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The IRS's Plan to Chill Charitable Giving

Don’t you love donating to causes you believe in? Don’t you love that warm fuzzy feeling from knowing that contributing to a worthy cause? And don’t you especially love that you can support whatever organization you choose anonymously? That last one is especially important given the news over the last few years that the IRS has been targeting conservatives with audits and denial of tax-free status for nakedly political reasons.

Well, if the IRS has their way, this may be a luxury that will soon go the way of the dinosaur. A new rule is proposing that non-profit organizations collect the “tax identification numbers” of all their donors who give over $250. For you and me, that means our Social Security numbers.

It’s hard to imagine a more chilling regulation on charitable giving. Would you be willing to enter your Social Security number into an internet donation form, knowing that the government will get to see it? Would you be willing to write that number down and mail it through the U.S. Post Office alongside a check? I wouldn’t.

This is part of the IRS’a continued efforts to reduce the reach and effectiveness of non-profit organizations. Many of you will remember the proposed regulations from last year that would have narrowly defined “social welfare” to shut down conservative organizations critical of the IRS. Through a massive grassroots activism campaign, FreedomWorks, along with other organizations, was able to stop the regulation by driving a record number of comments - over 150,000 - to defeat the rule. This new regulation is a resurrection of the same idea - identify and deter voters to causes the government doesn’t approve of.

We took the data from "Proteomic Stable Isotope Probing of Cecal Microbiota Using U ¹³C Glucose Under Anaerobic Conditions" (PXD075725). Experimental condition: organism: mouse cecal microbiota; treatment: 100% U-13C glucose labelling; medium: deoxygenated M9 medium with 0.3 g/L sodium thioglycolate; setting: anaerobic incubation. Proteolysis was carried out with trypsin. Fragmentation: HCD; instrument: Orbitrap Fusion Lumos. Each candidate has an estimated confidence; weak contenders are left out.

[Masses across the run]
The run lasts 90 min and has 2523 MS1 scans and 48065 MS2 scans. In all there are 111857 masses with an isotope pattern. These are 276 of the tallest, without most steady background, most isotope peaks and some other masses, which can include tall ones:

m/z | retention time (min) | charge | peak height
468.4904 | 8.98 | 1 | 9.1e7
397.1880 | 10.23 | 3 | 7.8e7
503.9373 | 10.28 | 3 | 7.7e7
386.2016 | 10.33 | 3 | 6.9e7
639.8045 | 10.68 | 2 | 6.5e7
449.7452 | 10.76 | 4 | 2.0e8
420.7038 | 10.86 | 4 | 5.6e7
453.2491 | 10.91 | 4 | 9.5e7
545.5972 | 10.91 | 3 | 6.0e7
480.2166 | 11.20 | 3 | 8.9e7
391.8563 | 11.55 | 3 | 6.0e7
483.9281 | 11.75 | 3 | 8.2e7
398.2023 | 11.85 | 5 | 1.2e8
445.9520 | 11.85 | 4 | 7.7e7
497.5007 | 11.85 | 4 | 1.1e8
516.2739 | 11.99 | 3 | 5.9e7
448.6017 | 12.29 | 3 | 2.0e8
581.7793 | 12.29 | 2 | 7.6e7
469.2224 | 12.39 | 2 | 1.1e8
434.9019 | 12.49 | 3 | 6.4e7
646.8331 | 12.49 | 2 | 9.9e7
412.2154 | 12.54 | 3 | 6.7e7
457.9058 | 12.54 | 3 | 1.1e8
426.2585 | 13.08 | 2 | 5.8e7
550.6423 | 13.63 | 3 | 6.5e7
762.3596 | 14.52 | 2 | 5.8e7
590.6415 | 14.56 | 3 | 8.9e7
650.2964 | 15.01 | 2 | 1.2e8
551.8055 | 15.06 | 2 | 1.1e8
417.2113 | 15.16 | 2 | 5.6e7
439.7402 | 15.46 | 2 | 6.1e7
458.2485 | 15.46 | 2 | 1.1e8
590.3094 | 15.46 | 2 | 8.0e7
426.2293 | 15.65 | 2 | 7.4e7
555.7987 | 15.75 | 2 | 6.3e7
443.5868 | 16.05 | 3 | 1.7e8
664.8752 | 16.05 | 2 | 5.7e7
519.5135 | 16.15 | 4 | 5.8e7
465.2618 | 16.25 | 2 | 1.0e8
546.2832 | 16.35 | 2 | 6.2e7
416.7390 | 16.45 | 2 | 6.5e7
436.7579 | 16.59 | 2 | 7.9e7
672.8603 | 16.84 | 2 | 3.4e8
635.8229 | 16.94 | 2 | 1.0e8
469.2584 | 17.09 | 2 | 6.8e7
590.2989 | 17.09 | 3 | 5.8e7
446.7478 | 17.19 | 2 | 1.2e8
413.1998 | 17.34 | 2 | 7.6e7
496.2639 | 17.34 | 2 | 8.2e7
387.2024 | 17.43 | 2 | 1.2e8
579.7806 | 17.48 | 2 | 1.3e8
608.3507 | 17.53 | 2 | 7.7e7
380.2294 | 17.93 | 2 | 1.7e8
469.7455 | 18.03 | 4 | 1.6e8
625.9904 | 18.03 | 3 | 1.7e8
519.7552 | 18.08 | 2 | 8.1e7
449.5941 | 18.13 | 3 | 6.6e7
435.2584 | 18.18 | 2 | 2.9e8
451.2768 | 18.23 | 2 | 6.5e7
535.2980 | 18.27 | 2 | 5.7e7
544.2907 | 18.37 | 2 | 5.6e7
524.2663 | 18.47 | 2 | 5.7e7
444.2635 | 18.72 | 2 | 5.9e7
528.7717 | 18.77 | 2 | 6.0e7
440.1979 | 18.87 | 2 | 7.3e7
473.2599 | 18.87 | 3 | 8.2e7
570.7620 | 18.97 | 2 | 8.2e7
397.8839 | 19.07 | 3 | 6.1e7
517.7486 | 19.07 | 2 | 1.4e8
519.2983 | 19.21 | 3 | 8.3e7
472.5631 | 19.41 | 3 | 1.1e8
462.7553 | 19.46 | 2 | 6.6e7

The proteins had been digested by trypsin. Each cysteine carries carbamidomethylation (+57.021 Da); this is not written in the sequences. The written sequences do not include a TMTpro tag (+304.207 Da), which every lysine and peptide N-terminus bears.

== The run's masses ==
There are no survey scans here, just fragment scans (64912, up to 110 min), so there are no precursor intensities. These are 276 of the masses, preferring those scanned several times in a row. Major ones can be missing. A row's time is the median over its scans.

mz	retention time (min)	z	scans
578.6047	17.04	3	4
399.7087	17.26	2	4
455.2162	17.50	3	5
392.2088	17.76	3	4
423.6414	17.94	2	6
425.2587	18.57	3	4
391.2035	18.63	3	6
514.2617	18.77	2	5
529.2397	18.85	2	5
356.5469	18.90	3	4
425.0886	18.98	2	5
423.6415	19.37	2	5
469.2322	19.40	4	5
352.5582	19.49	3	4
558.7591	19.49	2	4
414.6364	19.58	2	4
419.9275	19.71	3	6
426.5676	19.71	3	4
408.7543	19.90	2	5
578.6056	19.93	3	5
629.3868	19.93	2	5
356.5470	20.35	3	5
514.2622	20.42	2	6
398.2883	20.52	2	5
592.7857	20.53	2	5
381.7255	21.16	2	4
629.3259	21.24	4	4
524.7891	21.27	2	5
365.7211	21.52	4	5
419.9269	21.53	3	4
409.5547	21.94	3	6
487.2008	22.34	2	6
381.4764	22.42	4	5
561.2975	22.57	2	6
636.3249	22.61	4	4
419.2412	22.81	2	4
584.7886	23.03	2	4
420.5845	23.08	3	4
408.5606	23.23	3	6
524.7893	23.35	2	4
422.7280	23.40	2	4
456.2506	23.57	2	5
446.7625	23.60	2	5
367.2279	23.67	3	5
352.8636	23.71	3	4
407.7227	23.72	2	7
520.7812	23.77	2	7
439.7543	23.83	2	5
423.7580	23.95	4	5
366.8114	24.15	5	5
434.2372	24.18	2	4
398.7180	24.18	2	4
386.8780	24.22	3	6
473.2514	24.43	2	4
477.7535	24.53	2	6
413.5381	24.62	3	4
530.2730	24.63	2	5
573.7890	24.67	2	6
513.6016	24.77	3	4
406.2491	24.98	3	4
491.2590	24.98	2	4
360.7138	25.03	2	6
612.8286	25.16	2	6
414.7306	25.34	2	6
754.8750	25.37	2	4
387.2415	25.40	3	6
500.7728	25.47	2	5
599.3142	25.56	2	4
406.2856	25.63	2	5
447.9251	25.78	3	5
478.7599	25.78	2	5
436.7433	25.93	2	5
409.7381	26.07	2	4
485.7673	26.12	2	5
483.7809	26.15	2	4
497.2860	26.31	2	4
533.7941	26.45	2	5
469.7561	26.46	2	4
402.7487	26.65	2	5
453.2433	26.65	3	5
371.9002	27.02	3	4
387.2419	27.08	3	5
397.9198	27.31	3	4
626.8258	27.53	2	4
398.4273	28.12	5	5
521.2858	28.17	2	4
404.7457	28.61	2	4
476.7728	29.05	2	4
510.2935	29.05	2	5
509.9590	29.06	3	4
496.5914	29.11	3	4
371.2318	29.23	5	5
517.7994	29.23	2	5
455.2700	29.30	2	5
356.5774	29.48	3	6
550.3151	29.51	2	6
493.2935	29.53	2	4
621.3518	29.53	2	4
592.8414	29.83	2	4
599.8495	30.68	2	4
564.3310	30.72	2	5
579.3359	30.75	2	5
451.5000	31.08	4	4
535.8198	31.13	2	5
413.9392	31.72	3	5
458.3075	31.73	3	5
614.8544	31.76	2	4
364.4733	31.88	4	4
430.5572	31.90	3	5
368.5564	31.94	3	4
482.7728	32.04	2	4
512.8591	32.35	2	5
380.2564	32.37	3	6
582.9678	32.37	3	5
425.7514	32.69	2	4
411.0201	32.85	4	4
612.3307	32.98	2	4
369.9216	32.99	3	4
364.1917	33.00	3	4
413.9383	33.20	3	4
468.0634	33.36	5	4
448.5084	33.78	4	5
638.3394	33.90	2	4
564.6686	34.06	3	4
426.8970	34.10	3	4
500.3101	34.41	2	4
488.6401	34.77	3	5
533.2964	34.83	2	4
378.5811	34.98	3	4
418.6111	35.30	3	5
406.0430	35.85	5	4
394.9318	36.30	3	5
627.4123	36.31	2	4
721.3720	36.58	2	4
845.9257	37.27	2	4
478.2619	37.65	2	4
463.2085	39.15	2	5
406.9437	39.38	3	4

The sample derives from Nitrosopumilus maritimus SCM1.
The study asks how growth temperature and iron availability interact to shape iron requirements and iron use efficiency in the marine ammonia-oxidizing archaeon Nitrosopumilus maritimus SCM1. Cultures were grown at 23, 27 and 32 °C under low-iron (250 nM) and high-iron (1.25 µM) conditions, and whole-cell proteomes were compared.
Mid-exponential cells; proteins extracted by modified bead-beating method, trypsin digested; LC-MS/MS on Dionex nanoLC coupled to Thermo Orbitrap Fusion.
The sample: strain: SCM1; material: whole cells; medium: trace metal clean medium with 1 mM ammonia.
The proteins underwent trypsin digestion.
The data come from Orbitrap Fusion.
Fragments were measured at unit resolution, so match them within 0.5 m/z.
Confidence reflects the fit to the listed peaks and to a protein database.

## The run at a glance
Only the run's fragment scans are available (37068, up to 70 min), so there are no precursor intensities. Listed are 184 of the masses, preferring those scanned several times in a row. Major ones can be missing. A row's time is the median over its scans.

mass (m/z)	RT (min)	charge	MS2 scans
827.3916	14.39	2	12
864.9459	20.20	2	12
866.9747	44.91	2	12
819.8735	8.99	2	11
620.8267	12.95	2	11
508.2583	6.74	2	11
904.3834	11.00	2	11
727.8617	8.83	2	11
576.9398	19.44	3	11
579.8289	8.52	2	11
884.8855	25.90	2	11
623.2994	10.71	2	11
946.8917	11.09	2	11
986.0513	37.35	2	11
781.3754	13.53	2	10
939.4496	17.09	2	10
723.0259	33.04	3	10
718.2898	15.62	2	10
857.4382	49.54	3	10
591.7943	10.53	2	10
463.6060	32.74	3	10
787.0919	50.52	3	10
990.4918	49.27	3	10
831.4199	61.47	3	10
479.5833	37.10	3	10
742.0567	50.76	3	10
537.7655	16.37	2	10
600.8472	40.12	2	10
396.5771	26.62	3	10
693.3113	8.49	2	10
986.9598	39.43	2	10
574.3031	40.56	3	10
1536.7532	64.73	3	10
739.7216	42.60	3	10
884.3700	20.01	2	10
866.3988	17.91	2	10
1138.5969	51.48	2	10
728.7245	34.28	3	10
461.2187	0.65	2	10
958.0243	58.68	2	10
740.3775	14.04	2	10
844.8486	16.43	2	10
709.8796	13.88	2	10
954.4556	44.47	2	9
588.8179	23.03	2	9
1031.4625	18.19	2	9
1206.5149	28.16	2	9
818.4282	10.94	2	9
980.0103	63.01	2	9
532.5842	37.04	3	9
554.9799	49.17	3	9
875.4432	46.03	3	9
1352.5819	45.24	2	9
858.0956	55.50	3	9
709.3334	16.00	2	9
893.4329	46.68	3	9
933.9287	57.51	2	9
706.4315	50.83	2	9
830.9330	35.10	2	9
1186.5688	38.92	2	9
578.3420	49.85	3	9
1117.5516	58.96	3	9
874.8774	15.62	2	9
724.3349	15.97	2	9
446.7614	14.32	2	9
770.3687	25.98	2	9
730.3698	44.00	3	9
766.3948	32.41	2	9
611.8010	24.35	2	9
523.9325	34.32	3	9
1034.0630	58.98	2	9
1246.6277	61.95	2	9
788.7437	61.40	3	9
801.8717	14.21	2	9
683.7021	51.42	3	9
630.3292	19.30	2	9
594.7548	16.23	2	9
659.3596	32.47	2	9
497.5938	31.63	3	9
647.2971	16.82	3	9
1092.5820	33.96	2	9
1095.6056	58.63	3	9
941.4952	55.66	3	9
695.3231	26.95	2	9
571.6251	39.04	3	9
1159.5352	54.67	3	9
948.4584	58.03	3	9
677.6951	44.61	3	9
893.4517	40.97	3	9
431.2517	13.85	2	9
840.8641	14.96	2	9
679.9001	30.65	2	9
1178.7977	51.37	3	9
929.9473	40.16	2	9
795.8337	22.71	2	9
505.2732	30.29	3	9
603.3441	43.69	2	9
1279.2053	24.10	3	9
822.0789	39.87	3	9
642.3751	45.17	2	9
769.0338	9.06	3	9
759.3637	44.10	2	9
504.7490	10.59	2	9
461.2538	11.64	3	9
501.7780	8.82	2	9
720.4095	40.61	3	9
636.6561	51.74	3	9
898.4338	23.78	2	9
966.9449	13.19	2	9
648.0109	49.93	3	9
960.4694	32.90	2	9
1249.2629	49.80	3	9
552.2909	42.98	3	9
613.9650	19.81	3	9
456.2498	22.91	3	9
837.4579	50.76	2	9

In addition to the compliance cost of organizations having to keep track of all these numbers, the potential for civil liberties violations is huge. The Constitution guarantees us the freedom of association, but that freedom is compromised when the we know the government is watching us, especially when the watching is being done by an organization capable of inflicting punishment in the form of fines, audits, asset forfeiture, and general harassment.

The IRS has repeatedly demonstrated that it is not interested in protecting Americans’ freedom of speech, but that it would rather wield its power in a partisan, political way to punish its enemies and reward its friends. It is crucial that we stop any attempt at expanding the agency’s power to quash the free expression of the American people.

The comment period is open until December 16. Make sure you take the time to comment and let the IRS know that they have no right to demand your Social Security number for charitable contributions.